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Sep 9, 2015 Latest post:
Aug 30, 2016
Jim and I first want to thank everyone for all of the love, support and well wishes we've had in the last few days. Despite this terrible diagnosis, Hadley is one lucky girl to have so many people love her. We have a long, difficult road ahead of us and we'll need all of the love and support we can get.
How we got here.. The first week of August, Hadley had a temperature that was fairly low grade (101) that we associated with teething. Later that day, however, she would not even stand on her right leg but instead kept it tucked up - similar to how a flamingo would stand. We took her to the doctor the next day because we thought she had hurt it somehow. Our pediatrician told us it was likely something called transient synovitis, which is when your immune system creates too many antibodies and they line the synovial pocket of the hip joint, causing a young child to limp. This is relatively common and goes away quickly. And hers did, she was fine a day or two later. Then, a month later, the first week of September - she came home from daycare with a temp of 102.8 and a limp a day or so later. Again we went back to the doctor, but this time they decided to run tests. Those tests were followed by more tests and more tests, which have lead us to where we are today. Hadley has been diagnosed with AML - Acute Myeloid Leukemia. In the US, there are less than 600 cases of this type of leukemia diagnosed in children under the age of 16. So, this is fairly rare. What it means is that we have to treat her cancer more aggressively than some of the other Leukemia types. Hadley is looking at 6-8 months of in-hospital treatment. We did learn good news today that her spinal tap fluid came back negative for leukemia cells, which is a big win because it means it has not spread to her central nervous system. We also enrolled Hadley in a randomized trial for an investigative, adjunct therapy to standard chemotherapy. We learned today that she will indeed receive the investigative drug. The next results we're waiting on for her will be the cytogenetics, which look for certain genetic markers that put her her into a "low risk" vs "high risk" of relapse category. We should know this within the next week and the results could alter treatment. For now, we're moving forward and Hadley will begin chemotherapy tomorrow. This will be 10 straight days of chemo, followed by 18 days of rest (all in hospital). At the conclusion of this induction cycle, they will do a bone marrow aspiration to determine how she is responding to treatment. Then she will repeat this or a similar program 3-4 times more depending on the outcomes after each cycle. She should have the opportunity to come home anywhere around 4-10 days between cycles, before she starts again. Now you know why I said, it's a long, hard road. For Jim and I, this is a new vocabulary that we never wanted to know and watching our daughter get repeatedly stuck with needles and poked and prodded.. it's been torturous. But tomorrow we can know that Hadley is on her way to getting better. We will have to take this one day at a time and one cycle at a time.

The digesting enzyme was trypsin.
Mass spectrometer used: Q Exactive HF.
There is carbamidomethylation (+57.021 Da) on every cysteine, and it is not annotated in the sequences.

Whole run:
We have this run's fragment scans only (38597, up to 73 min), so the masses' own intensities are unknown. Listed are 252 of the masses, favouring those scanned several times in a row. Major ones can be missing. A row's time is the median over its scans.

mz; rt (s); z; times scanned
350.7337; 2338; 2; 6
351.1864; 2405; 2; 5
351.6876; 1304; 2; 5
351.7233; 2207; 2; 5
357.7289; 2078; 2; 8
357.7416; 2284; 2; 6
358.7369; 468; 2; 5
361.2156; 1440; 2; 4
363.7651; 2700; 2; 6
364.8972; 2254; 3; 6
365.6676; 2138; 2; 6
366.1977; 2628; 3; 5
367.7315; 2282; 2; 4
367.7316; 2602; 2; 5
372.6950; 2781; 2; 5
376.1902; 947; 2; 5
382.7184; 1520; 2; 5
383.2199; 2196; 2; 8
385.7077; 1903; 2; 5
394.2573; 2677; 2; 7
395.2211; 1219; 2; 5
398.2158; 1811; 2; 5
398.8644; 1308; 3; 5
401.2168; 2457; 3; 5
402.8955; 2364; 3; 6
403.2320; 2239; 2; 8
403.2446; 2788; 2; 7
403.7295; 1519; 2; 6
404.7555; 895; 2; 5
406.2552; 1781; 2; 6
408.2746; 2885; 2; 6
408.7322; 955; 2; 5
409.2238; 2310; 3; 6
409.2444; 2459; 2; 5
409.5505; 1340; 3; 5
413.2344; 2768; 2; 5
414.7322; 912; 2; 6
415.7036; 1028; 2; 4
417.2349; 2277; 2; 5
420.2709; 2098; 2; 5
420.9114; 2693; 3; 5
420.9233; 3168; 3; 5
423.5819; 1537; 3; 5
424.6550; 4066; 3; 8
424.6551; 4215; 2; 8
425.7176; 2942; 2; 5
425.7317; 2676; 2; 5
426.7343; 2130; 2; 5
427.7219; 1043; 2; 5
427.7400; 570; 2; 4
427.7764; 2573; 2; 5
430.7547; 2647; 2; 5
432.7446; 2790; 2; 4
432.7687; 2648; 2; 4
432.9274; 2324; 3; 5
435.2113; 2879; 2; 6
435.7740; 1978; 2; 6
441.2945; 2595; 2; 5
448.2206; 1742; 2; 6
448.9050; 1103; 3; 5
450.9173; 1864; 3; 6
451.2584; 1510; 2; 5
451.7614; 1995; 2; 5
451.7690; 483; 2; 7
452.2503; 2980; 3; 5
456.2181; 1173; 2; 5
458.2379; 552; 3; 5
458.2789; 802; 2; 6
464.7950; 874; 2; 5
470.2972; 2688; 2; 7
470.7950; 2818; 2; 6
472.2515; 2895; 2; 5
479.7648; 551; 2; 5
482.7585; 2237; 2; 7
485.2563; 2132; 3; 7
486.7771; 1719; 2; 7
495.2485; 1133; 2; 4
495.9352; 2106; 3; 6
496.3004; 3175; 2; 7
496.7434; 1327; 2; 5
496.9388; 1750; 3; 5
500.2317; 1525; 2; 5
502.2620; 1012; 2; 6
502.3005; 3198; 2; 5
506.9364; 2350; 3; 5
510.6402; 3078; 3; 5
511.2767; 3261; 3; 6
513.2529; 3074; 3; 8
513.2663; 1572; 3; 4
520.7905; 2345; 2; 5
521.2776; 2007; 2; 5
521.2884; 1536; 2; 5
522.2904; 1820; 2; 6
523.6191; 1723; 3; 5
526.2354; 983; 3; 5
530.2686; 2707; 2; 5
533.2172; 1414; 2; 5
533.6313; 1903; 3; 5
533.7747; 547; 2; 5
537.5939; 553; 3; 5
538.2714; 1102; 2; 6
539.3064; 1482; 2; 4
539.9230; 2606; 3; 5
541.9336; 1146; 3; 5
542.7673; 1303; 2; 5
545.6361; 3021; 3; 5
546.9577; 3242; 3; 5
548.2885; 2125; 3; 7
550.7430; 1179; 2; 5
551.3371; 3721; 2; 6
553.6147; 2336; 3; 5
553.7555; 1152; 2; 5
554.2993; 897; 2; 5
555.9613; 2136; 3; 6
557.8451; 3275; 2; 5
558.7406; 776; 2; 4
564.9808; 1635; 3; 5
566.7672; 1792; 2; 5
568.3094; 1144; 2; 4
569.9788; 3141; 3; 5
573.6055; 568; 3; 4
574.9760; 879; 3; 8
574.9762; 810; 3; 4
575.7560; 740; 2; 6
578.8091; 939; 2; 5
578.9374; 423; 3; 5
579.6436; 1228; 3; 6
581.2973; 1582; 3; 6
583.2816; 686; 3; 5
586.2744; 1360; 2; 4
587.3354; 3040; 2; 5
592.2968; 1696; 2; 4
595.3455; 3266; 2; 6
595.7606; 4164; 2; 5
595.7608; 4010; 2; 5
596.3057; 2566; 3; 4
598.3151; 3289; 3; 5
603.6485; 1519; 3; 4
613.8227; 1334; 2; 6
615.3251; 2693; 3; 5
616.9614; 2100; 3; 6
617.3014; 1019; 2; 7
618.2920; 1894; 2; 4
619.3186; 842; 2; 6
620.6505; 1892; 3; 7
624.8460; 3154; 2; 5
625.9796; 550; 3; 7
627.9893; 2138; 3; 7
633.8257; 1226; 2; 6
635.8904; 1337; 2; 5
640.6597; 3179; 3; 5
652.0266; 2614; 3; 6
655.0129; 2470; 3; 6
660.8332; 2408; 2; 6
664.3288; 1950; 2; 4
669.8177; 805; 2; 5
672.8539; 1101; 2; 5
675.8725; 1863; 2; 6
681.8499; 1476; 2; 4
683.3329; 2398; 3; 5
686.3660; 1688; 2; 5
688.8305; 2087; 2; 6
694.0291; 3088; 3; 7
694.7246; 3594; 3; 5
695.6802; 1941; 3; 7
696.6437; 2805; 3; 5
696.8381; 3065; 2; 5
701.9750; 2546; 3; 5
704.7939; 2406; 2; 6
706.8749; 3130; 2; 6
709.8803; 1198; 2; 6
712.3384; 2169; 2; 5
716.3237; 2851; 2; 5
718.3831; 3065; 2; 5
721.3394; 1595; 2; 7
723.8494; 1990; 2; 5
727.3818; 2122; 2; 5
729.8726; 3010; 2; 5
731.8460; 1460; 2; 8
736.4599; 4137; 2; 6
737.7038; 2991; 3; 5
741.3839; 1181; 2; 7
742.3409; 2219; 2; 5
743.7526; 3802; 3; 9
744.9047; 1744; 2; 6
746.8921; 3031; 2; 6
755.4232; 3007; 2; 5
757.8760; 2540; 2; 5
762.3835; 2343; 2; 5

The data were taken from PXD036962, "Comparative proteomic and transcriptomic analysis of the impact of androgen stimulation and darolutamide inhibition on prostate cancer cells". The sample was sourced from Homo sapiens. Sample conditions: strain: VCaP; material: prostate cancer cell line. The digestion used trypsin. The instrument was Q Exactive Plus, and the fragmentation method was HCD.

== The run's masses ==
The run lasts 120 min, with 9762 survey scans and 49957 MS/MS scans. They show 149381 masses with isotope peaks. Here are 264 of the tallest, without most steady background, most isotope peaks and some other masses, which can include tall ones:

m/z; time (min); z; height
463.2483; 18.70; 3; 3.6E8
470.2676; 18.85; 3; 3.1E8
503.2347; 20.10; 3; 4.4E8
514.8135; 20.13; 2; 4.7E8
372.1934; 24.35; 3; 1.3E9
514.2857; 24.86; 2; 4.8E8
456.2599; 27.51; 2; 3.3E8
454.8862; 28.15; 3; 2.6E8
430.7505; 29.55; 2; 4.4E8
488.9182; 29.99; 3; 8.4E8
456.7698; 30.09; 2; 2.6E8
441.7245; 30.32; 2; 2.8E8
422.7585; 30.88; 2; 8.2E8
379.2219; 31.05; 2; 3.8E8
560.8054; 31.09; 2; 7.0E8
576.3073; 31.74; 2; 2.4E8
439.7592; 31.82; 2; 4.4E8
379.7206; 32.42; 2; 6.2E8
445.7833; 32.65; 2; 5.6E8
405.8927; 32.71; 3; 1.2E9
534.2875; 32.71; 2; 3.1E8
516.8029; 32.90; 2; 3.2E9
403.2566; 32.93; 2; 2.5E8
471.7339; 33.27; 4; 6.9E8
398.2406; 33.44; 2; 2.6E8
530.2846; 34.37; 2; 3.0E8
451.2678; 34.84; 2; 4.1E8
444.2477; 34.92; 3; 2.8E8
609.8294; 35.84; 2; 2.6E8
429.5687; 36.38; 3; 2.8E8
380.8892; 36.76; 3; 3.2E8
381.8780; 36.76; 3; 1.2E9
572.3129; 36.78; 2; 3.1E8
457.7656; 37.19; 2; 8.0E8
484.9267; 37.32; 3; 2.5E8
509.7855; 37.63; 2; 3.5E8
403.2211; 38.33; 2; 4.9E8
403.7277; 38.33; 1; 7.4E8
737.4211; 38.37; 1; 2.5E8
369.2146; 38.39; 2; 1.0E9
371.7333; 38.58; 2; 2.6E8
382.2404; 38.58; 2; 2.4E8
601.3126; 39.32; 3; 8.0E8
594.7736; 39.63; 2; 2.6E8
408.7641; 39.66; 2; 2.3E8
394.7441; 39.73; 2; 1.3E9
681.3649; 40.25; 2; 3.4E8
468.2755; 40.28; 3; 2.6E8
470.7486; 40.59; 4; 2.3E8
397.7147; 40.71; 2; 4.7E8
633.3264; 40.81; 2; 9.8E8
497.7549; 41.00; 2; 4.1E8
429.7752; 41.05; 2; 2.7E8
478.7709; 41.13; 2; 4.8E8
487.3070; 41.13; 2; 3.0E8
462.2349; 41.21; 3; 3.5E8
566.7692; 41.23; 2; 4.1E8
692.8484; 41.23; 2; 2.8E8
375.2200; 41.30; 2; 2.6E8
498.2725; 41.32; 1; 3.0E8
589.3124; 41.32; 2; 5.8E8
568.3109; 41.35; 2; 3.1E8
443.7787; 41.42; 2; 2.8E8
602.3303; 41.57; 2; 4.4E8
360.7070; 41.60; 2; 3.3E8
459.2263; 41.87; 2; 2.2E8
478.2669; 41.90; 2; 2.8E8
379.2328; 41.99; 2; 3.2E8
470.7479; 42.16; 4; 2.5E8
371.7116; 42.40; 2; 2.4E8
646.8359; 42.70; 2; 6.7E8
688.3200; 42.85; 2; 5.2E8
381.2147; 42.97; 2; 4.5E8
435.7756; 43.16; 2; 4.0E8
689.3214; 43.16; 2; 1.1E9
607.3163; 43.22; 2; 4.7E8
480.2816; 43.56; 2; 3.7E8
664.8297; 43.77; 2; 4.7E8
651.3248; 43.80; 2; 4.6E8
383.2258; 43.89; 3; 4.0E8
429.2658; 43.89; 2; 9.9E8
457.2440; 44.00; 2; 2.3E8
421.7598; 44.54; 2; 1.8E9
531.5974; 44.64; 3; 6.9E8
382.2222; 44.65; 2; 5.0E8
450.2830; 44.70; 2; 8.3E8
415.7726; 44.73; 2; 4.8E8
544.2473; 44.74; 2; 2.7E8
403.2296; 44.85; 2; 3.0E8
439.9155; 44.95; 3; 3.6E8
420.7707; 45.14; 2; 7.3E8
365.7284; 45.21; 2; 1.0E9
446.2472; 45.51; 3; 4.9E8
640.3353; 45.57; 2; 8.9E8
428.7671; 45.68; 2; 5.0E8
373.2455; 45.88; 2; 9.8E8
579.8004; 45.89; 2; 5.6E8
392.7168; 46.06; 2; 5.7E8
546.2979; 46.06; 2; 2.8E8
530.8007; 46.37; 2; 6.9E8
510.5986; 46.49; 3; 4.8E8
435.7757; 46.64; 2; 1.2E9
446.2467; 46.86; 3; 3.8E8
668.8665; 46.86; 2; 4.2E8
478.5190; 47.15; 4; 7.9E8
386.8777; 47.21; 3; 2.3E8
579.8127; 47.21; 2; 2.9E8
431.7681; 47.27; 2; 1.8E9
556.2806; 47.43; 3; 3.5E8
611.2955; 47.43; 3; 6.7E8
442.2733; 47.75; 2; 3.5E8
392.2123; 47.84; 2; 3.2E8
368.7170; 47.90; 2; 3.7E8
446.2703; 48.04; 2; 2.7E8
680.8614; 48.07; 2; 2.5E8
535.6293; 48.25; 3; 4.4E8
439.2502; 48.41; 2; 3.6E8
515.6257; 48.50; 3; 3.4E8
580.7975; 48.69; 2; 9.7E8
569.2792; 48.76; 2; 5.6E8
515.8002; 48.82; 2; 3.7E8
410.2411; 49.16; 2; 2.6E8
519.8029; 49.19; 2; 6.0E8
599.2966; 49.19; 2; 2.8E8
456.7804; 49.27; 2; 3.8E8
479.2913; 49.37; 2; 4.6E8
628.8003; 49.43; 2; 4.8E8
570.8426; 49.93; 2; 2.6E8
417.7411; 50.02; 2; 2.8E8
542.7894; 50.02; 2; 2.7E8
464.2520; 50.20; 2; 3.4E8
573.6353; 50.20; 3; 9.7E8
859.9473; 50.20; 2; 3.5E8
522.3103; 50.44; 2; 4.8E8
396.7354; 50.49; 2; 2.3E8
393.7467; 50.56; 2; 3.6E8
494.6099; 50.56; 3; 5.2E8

We are so thankful to have everyone offering to help and here's how you can. 1. All prayers, positive thoughts, energy, etc you can send her away are so very much appreciated. She needs all of the help she can get. 2. If you want to visit - please let us know and we can tell you her schedule, as well as give you a security code. There will be times when she's not allowed visitors for risk of infection. The Infectious Disease doctor said those who wish to visit her during treatment should have a flu shot, their tetnus (TDAP) shot up to date and no symptoms of illness (taking your temperature is ideal). All of this is to minimize her risk of infection while immuno-compromised from chemo. If you don't want to see Hadley, you can always come to see just Jim and I, and we can hang out in the family lounge, outside of Hadley's room and the secure area. 3. We've tried to invite close friends and family to this page but if there is someone you think we missed, please let us know. We feel more comfortable not sharing this information on FB or other social media. 4. Light the Night Walk - this is a charitable walk that raises money for the Leukemia and Lymphoma Society. If you like walking and want to help raise money that can also help Hadley, this would be a great way to be involved.
I will try to post in this journal as frequently as I can with new test results, treatment outcomes and especially pictures of Miss Hadley. I already posted a few from today - she was off of IV for 4 hours and got to go outside, play in the play room and just be her happy little self before she goes into battle tomorrow.
Lastly, our baby girl is due to arrive in a few weeks. We are so excited to meet her and will enjoy a little ray of sunshine during this challenging time. I'm quite positive we will need more support than ever once we are juggling a newborn, Hadley, hospital and home time. I'll try to update this site frequently with any ways you can help. For right now, we can only focus on one day at a time. We love our little girl to the moon and back, and with all of your love and support, we know she can beat this! Love, Jim, Heather and Hadley